It’s not very often that Canada has a chance to debate reforms for an out-of-sight issue like solitary confinement. A recent B.C. Coroners Service inquest provided one such rare opportunity, according to Michael Jackson, a professor of law at UBC. And it was wasted.
“I’m looking at these recommendations and wondering who they even heard from,” Jackson told the Straight in a telephone interview. “It’s a reaction to the immediate problem without understanding the larger dimensions of segregation.”
From March 10 to 13, presiding coroner Vincent Stancato and a jury heard evidence pertaining to three inmate deaths that occurred in solitary—also known as segregation—over an eight-month period at Mountain Institution, a medium-security prison in Aggasiz.
The jury delivered a set of seven recommendations, with priority attributed to the “prevention of suicide and self-harm”. Among them are proposals that guards double the number of unscheduled checks on inmates, that Correctional Service Canada install larger windows in segregation units, and that segregation-cell floors be outfitted with motion sensors that alert guards when inmates leave their beds during the night.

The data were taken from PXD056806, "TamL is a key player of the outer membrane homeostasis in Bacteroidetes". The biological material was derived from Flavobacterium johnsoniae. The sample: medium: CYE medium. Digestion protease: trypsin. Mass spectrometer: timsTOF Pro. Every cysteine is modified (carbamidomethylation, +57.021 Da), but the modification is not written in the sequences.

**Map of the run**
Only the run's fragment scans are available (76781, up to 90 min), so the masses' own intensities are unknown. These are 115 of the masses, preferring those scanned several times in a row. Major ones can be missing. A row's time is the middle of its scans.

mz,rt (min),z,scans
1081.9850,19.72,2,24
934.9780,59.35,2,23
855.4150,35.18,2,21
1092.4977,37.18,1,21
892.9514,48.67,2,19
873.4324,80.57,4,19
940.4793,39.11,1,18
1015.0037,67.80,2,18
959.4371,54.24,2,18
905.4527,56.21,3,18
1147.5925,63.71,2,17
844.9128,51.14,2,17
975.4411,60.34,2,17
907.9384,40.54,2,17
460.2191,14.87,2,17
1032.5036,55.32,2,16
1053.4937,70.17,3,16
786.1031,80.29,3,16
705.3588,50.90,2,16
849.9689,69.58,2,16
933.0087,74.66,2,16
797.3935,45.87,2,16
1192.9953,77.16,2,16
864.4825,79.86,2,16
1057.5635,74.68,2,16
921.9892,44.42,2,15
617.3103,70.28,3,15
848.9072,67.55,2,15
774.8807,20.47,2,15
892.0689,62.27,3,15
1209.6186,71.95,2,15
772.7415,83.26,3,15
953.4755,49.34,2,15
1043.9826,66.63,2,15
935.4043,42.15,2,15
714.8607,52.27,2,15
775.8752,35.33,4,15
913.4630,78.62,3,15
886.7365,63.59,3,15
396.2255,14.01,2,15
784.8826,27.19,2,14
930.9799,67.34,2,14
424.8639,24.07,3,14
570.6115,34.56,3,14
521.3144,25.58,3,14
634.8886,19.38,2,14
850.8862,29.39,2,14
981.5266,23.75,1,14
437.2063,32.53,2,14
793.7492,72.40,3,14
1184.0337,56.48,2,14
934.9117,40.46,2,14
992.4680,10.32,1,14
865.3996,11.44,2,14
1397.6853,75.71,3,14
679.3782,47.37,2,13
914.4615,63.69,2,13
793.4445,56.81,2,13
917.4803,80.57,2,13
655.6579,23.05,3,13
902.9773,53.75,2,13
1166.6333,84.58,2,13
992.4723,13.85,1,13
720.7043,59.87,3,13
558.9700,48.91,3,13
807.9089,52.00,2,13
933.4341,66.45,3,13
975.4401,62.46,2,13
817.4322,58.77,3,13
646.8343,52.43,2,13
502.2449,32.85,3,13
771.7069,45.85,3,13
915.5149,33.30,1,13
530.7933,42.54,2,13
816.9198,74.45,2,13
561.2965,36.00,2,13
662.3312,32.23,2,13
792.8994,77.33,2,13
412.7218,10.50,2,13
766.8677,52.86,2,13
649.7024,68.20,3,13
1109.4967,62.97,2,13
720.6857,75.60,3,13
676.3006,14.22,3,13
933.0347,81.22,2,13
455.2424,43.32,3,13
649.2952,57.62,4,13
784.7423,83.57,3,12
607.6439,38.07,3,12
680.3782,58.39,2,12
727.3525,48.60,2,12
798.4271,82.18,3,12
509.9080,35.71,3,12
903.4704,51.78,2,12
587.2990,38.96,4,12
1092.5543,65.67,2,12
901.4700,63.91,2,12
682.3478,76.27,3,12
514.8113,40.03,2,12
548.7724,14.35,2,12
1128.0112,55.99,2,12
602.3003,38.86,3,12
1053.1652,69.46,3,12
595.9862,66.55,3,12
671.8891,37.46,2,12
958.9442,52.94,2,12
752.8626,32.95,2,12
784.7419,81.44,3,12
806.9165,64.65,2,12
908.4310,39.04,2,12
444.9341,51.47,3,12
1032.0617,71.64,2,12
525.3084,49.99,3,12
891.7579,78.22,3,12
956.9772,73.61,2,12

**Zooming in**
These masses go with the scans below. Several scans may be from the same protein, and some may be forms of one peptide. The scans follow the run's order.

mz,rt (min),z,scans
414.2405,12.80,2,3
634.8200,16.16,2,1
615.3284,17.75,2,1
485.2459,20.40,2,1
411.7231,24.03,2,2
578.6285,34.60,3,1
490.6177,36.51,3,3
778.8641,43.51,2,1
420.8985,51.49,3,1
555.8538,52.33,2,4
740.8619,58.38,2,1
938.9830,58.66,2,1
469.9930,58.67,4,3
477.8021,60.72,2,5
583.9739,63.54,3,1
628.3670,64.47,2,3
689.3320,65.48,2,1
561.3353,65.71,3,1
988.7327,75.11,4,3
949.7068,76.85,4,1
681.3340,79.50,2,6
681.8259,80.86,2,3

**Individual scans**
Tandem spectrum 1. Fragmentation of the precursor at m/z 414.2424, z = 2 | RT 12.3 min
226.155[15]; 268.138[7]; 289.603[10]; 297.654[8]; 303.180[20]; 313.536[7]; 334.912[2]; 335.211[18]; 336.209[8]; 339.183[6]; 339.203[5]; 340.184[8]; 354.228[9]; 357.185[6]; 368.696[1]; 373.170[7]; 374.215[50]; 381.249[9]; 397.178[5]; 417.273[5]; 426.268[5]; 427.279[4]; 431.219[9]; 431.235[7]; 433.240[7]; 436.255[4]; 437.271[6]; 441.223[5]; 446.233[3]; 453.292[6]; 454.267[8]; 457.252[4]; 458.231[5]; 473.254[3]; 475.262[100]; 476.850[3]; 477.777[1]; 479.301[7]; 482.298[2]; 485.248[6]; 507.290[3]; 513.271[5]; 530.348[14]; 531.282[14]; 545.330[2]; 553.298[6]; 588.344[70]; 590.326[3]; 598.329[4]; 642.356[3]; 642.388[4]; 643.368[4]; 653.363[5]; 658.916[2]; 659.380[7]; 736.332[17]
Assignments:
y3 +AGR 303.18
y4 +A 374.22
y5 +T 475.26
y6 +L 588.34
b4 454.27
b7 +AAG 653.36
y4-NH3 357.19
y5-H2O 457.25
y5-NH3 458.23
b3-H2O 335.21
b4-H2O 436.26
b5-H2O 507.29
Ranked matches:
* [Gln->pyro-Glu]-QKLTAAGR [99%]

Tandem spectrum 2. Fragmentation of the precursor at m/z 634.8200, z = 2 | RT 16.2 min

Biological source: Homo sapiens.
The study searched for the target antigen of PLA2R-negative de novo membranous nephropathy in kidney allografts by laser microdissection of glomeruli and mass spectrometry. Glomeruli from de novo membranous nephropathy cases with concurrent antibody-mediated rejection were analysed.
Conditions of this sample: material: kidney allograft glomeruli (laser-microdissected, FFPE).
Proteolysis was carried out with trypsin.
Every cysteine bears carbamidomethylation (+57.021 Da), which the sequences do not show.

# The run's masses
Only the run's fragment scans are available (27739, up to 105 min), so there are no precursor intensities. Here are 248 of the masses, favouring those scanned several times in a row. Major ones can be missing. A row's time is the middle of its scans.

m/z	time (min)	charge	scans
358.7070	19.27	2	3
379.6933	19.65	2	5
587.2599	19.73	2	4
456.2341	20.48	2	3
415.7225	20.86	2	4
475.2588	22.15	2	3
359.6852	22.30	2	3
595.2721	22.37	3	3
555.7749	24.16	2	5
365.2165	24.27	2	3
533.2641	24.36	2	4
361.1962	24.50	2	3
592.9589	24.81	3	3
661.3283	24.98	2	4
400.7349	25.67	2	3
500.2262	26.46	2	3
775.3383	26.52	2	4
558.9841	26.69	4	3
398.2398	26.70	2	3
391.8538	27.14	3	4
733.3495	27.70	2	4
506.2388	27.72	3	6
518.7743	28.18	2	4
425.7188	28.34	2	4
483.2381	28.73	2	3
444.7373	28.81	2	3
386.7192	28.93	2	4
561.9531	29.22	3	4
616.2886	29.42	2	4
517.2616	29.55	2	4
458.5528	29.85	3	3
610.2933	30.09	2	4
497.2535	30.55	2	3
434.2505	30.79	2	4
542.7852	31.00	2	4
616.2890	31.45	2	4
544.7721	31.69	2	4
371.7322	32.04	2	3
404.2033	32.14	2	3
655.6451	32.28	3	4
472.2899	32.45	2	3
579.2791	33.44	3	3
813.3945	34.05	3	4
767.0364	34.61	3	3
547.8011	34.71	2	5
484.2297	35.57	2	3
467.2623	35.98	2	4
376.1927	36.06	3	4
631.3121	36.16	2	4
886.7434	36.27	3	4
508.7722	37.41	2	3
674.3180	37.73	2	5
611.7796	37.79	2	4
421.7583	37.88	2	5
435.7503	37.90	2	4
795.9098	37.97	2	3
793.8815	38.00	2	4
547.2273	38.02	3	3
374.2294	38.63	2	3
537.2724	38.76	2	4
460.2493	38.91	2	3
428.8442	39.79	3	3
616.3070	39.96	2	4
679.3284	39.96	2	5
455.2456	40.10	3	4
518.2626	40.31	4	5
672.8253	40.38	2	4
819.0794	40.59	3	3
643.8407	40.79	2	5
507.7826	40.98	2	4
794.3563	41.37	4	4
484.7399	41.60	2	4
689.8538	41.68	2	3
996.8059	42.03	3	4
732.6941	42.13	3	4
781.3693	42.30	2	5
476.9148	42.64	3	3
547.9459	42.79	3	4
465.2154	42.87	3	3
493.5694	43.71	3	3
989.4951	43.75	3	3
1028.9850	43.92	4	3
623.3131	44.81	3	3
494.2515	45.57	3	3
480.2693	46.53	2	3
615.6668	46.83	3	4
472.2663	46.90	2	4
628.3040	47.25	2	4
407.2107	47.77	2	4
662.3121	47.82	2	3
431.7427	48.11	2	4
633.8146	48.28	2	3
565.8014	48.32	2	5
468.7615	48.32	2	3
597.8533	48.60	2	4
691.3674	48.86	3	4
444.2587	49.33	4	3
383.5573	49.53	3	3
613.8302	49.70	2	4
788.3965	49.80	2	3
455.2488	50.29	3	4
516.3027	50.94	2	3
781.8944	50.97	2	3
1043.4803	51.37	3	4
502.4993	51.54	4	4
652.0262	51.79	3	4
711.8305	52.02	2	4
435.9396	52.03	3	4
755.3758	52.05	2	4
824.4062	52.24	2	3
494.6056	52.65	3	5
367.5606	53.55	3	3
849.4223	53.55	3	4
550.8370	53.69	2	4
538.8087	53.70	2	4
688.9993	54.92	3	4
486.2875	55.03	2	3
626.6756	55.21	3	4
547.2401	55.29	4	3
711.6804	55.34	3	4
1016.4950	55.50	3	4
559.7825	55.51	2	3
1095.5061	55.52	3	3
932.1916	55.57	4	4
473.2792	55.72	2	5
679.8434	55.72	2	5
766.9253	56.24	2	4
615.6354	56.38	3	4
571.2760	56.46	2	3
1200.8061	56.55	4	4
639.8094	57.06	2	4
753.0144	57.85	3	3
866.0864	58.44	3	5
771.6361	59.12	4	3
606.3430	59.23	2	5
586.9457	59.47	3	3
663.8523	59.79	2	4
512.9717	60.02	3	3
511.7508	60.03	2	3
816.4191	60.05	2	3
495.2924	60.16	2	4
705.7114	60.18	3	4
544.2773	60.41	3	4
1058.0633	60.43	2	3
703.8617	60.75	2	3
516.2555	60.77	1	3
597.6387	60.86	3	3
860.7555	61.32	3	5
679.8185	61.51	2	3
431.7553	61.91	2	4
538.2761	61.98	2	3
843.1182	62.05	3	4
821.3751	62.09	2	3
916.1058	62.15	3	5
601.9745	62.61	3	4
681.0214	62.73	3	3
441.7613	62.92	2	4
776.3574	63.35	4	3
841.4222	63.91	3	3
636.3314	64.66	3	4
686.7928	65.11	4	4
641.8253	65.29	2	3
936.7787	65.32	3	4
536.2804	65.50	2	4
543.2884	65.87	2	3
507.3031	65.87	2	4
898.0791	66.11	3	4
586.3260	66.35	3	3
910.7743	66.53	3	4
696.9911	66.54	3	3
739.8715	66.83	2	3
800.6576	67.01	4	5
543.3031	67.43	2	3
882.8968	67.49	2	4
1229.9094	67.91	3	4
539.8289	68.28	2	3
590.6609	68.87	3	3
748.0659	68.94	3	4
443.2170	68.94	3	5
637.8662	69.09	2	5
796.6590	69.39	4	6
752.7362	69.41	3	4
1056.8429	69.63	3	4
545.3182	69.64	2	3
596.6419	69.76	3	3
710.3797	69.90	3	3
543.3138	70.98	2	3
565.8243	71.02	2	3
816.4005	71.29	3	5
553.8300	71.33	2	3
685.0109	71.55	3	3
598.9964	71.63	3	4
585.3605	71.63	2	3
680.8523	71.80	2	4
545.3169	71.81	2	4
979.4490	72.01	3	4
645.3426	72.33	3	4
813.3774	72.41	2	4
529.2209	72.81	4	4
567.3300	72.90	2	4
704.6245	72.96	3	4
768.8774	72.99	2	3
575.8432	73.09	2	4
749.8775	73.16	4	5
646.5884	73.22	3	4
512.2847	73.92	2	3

Jackson said those suggestions go nowhere near the roots of the problem. Recommendations that he has advocated for since as far back as the 1970s include independent adjudication for prisoner terms in solitary, a limit of 15 days in isolation, and a prohibition on placing mentally ill offenders in solitary confinement.
Jennifer Metcalfe, executive director of the West Coast Prison Justice Society, attended the Coroners Service inquest. She told the Straight that she was glad to see one of the jury’s recommendations call for additional mental-health services for prisoners. But Metcalfe argued that the inquest’s focus was insufficient in scope and failed to fully consider the context of the three inmates’ deaths.
“To me, the more important question is, how do we prevent people from being in segregation for so long that they want to die?” she asked.
According to the Office of the Correctional Investigator, 24.3 percent of Canada’s federal-prison population spent some time in segregation during the review period 2011-12. For a male offender, the average length of stay was 35 days.